November 2015 (0.10.3 - Beta 2015)
With this release, we mark our official Beta milestone and the big news is that VS Code now supports extensions (plug-ins) and is open source!
VS Code Supports Extensions!
VS Code has great features out of the box but now you and the community can extend VS Code to add new features and languages.
Find and install cool extensions by searching VS Code's public extension gallery. There you'll find new themes, snippets, languages and tools.
VS Code has two new
Extensions commands (⇧⌘P (Windows, Linux Ctrl+Shift+P) then
'ext inst') to let you find and install new extensions and manage (update, uninstall) your currently installed extensions.
The VS Code also has a Marketplace where you can browse and learn more about extensions.
If you don't find an existing extension that meets your development needs, you can create your own. We've added extensive documentation on how to extend VS Code and a full extensibility API reference. In addition, we provide the tools to you need to create and publish extensions.
If you'd like to dive right in, you can start with our "Hello World" walkthrough where you'll have a VS Code extension up and running in a matter of minutes.
Yo Code Extension Scaffolding
We've updated the
vsce publishing tool lets you easily package and publish your extension. You can share your extension with colleagues by distributing a VS Code extension package or publish your extension for the community on the public gallery.
VS Code is Open Source!
You spoke and we listened. With this release, VS Code development is now open source on GitHub.
You can now contribute to VS Code:
- Submit bugs and help us verify fixes as they are checked in.
- Review the source code changes.
- Contribute bug fixes through pull requests.
- Update and add to the documentation.
Add TextMate Snippets
Another addition to the
yo code generator is the option to add TextMate Snippets (.tmSnippets) to VS Code. Run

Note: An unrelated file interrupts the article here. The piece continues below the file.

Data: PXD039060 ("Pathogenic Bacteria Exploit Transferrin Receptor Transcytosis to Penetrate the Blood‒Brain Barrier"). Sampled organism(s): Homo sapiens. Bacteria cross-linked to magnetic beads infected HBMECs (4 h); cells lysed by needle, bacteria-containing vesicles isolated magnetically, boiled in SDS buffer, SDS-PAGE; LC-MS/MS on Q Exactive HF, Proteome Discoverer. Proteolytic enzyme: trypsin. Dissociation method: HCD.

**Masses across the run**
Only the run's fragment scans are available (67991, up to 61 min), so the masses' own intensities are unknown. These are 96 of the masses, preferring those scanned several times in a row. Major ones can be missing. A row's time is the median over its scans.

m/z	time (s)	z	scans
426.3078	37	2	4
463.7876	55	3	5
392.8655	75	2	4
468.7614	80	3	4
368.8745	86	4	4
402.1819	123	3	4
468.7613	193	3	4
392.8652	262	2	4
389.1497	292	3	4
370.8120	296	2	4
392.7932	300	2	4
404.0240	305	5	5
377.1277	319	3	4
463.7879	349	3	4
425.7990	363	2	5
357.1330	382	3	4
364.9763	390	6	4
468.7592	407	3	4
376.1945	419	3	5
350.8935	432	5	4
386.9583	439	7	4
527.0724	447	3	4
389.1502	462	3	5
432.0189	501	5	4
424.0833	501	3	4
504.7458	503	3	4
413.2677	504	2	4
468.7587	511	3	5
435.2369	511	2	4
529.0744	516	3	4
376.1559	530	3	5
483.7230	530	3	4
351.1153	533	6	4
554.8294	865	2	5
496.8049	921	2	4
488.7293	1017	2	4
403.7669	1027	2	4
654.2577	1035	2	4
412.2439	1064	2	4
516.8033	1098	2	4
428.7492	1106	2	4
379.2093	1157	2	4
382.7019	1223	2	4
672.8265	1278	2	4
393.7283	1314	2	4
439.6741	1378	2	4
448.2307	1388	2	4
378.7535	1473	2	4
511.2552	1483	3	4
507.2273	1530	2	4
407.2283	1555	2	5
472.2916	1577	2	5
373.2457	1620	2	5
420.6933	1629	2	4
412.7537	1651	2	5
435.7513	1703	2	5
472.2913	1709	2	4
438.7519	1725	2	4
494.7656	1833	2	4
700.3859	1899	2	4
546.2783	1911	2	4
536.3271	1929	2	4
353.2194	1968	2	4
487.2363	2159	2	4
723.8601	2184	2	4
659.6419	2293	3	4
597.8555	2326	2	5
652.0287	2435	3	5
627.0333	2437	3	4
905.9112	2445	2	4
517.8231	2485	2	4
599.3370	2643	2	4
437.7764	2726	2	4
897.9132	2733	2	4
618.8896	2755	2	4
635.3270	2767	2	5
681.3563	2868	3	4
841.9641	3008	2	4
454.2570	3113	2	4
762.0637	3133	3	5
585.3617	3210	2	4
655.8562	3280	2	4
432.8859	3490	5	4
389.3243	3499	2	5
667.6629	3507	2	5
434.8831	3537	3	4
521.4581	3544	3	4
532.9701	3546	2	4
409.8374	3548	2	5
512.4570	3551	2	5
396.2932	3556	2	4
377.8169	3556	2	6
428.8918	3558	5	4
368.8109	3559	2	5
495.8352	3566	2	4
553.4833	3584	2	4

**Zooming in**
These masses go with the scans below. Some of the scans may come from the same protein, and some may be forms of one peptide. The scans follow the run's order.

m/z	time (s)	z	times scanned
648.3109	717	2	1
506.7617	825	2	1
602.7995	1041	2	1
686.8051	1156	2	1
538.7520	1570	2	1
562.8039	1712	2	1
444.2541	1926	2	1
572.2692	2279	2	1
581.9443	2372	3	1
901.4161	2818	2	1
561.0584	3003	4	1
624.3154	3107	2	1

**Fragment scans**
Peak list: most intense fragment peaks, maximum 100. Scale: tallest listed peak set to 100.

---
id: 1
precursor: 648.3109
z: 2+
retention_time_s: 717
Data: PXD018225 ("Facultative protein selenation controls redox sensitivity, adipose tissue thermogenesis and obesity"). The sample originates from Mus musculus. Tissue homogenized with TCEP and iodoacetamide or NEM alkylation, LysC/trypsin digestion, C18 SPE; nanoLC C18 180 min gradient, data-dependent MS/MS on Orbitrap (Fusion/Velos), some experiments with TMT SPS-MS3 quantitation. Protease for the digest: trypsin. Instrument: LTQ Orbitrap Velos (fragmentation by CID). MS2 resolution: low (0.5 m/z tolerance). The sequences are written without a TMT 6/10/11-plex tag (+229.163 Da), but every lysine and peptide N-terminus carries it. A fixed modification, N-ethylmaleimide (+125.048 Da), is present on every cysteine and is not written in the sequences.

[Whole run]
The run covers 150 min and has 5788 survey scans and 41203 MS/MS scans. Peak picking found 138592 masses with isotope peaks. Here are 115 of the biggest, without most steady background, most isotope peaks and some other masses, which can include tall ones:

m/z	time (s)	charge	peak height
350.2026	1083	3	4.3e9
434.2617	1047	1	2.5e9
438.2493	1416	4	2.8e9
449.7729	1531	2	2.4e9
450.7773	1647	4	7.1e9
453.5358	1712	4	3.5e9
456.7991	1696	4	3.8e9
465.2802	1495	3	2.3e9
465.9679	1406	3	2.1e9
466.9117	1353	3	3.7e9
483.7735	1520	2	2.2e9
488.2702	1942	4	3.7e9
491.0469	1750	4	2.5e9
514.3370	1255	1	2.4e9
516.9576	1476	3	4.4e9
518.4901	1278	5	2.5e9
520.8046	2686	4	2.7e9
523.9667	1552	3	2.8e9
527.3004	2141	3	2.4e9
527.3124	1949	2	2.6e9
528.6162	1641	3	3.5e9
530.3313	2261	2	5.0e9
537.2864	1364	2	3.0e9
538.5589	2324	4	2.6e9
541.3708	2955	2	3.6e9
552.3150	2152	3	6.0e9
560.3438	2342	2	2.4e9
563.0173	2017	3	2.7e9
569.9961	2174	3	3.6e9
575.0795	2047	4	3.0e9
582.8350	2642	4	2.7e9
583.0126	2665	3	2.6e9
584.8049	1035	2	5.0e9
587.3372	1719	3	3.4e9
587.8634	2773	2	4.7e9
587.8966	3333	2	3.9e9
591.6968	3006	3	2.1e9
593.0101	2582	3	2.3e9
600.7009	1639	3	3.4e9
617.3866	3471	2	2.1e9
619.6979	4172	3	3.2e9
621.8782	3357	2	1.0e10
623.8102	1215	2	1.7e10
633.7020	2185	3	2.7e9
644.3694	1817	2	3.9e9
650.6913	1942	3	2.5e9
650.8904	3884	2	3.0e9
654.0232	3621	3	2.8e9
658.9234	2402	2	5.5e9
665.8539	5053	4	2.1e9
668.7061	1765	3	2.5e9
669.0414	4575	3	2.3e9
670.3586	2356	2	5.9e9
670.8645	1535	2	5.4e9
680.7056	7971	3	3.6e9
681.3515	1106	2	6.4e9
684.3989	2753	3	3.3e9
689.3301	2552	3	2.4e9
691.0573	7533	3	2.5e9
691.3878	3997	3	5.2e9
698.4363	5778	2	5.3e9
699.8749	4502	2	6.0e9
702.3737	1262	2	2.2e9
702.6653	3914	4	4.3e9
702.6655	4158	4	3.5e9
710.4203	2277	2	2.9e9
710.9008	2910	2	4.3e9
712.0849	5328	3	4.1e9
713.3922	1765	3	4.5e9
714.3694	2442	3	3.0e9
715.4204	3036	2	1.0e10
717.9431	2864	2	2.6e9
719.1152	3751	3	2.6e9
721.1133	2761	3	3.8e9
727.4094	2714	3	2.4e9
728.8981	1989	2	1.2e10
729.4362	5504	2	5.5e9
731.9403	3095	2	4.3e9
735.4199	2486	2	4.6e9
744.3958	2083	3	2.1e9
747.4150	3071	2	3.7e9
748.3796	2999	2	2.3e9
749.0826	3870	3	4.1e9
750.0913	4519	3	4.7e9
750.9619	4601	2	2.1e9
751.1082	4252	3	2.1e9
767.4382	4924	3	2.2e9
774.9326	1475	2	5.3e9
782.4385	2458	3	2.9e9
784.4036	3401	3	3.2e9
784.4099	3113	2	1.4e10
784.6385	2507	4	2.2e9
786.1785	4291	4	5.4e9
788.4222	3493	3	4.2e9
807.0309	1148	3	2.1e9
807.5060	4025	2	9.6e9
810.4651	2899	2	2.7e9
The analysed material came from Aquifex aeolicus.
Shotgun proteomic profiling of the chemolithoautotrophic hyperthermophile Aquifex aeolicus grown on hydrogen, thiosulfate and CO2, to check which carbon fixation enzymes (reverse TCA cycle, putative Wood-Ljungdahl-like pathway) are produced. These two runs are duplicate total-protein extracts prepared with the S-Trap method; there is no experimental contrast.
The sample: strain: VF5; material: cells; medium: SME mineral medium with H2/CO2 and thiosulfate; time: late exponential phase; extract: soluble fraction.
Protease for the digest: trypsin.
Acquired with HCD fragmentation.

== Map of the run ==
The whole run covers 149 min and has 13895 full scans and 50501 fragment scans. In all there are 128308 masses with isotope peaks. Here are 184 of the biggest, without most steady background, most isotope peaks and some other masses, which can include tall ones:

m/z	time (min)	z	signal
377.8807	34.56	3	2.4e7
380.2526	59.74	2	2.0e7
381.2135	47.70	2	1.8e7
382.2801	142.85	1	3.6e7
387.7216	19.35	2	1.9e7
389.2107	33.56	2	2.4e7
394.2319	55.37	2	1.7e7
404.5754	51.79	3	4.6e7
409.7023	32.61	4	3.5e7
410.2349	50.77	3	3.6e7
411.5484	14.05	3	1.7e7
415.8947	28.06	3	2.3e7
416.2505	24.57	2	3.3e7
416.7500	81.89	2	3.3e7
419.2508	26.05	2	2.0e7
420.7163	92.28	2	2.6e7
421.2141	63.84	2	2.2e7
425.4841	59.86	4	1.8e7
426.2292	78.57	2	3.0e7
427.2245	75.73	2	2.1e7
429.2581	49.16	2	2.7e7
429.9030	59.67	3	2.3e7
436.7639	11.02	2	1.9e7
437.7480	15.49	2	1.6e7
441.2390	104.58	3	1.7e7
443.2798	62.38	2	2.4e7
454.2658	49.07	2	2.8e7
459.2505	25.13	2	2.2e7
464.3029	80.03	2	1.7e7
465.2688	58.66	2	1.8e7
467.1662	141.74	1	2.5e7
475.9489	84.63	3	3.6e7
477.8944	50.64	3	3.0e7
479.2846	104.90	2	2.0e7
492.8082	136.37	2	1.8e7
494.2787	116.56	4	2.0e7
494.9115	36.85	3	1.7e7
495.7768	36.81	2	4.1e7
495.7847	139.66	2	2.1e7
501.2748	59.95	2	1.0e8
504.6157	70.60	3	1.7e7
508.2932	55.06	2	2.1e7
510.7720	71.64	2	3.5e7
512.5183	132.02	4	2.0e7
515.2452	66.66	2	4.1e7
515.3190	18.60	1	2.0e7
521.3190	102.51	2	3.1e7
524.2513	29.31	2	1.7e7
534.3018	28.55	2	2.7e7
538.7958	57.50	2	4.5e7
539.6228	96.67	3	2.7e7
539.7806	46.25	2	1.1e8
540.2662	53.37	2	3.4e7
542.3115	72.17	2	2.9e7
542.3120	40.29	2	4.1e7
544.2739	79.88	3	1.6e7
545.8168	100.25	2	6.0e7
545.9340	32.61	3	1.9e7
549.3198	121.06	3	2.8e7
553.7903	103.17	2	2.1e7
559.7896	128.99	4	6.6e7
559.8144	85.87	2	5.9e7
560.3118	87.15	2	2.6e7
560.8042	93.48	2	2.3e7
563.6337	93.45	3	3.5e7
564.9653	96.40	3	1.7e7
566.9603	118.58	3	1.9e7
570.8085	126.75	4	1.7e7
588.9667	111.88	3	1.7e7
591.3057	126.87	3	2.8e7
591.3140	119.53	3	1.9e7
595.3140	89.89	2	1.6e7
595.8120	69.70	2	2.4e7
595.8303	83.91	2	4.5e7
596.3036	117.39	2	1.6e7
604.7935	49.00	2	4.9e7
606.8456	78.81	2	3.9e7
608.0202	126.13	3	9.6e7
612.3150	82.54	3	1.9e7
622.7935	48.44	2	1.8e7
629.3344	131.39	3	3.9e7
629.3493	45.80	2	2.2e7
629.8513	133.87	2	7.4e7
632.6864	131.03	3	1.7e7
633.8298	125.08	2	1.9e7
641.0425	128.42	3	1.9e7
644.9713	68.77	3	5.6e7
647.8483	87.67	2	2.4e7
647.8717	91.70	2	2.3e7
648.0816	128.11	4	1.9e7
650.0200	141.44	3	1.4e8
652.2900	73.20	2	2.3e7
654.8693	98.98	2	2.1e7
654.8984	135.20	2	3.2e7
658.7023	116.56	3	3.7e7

yo code, select
New Code Snippets and specify a folder containing TextMate snippet files. The generator will convert them to the VS Code snippet format and create a VS Code extension for your own use or to share on the gallery. The generator also supports Sublime snippets (.sublime-snippets).
Debugging - Debug Console Improvements
- Colored text output to highlight diagnostic errors and warnings
- Support file path links with line and column information for quick source code navigation.
Debugging - Easy Variable Selection
Directly add selections to the Debug Console and Watch window with two new editor commands:
Debug: Evaluate- add the text selection to the Debug Console
Debug: Add to Watch- add the text selection to the Debug Watch window
Debugging - Debug environment configuration
When you create your initial debug configuration (
launch.json), VS Code now asks for your specific debug environment (Node.js, Mono) and creates a
launch.json specific to that environment. VS Code also detects the type of request ('launch' or 'attach').
Debugging - Hover
Debug hover behavior has been improved: it is now possible to hover over object properties or variables that are not in the top stack frame.
Debugging - Node.js
Starting with this release, we are now launching the Node.js debug target in the internal VS Code Debug Console. This eliminates the tedious management of external console windows and brings program output and the Node.js REPL closer together. Since the Debug Console does not support programs that need to read input from the console, the external console is still available and you can enable it by setting the attribute
true in your launch configuration.
Improved Syntax Highlighting
We updated all our syntax highlighters to emit tokens which are compatible with TextMate themes. Custom color themes now work with all languages, including HTML and CSS.
ColorSublime Batman Theme in 0.9.1:
ColorSublime Batman Theme in 0.10.0:
Environment Variable Substitution
You can now reference environment variables directly in your
tasks.json files through
Language - PHP
VS Code is now using the official PHP linter (
php -l) for PHP language diagnostics. VS Code will now stay current with PHP linter improvements.
There are two new settings to control the PHP linter:
- php.validate.executablePath: points to the PHP executable on disk. Set this if the PHP executable is not on the system path.
- php.validate.run: controls whether the validation is triggered on save (value: "onSave") or on type (value: "onType"). Default is on save.
Languages - Workspace relative TypeScript version
If you want to use a newer version of TypeScript, you can define the
typescript.tsdk setting pointing to a directory containing the TypeScript
tsserver.js and the corresponding
lib.*.d.ts files. This setting now supports relative paths so you can easily share this workspace setting with your team and use the latest TypeScript version (
npm install typescript@next).
New Difference View Settings
You can now set your diff view preferences with two new settings:
diffEditor.renderSideBySide- Control whether to show differences in a side by side or inline view.
diffEditor.ignoreTrimWhitespace- Ignore leading and trailing (trim) whitespace when showing differences.
Previously these options where available in the editor's title bar.
Notable Bug Fixes
As always we fixed many issues.
Here are a few of the notable ones:
- Editor code completion is slow with large completion lists, e.g. 30000 suggestions.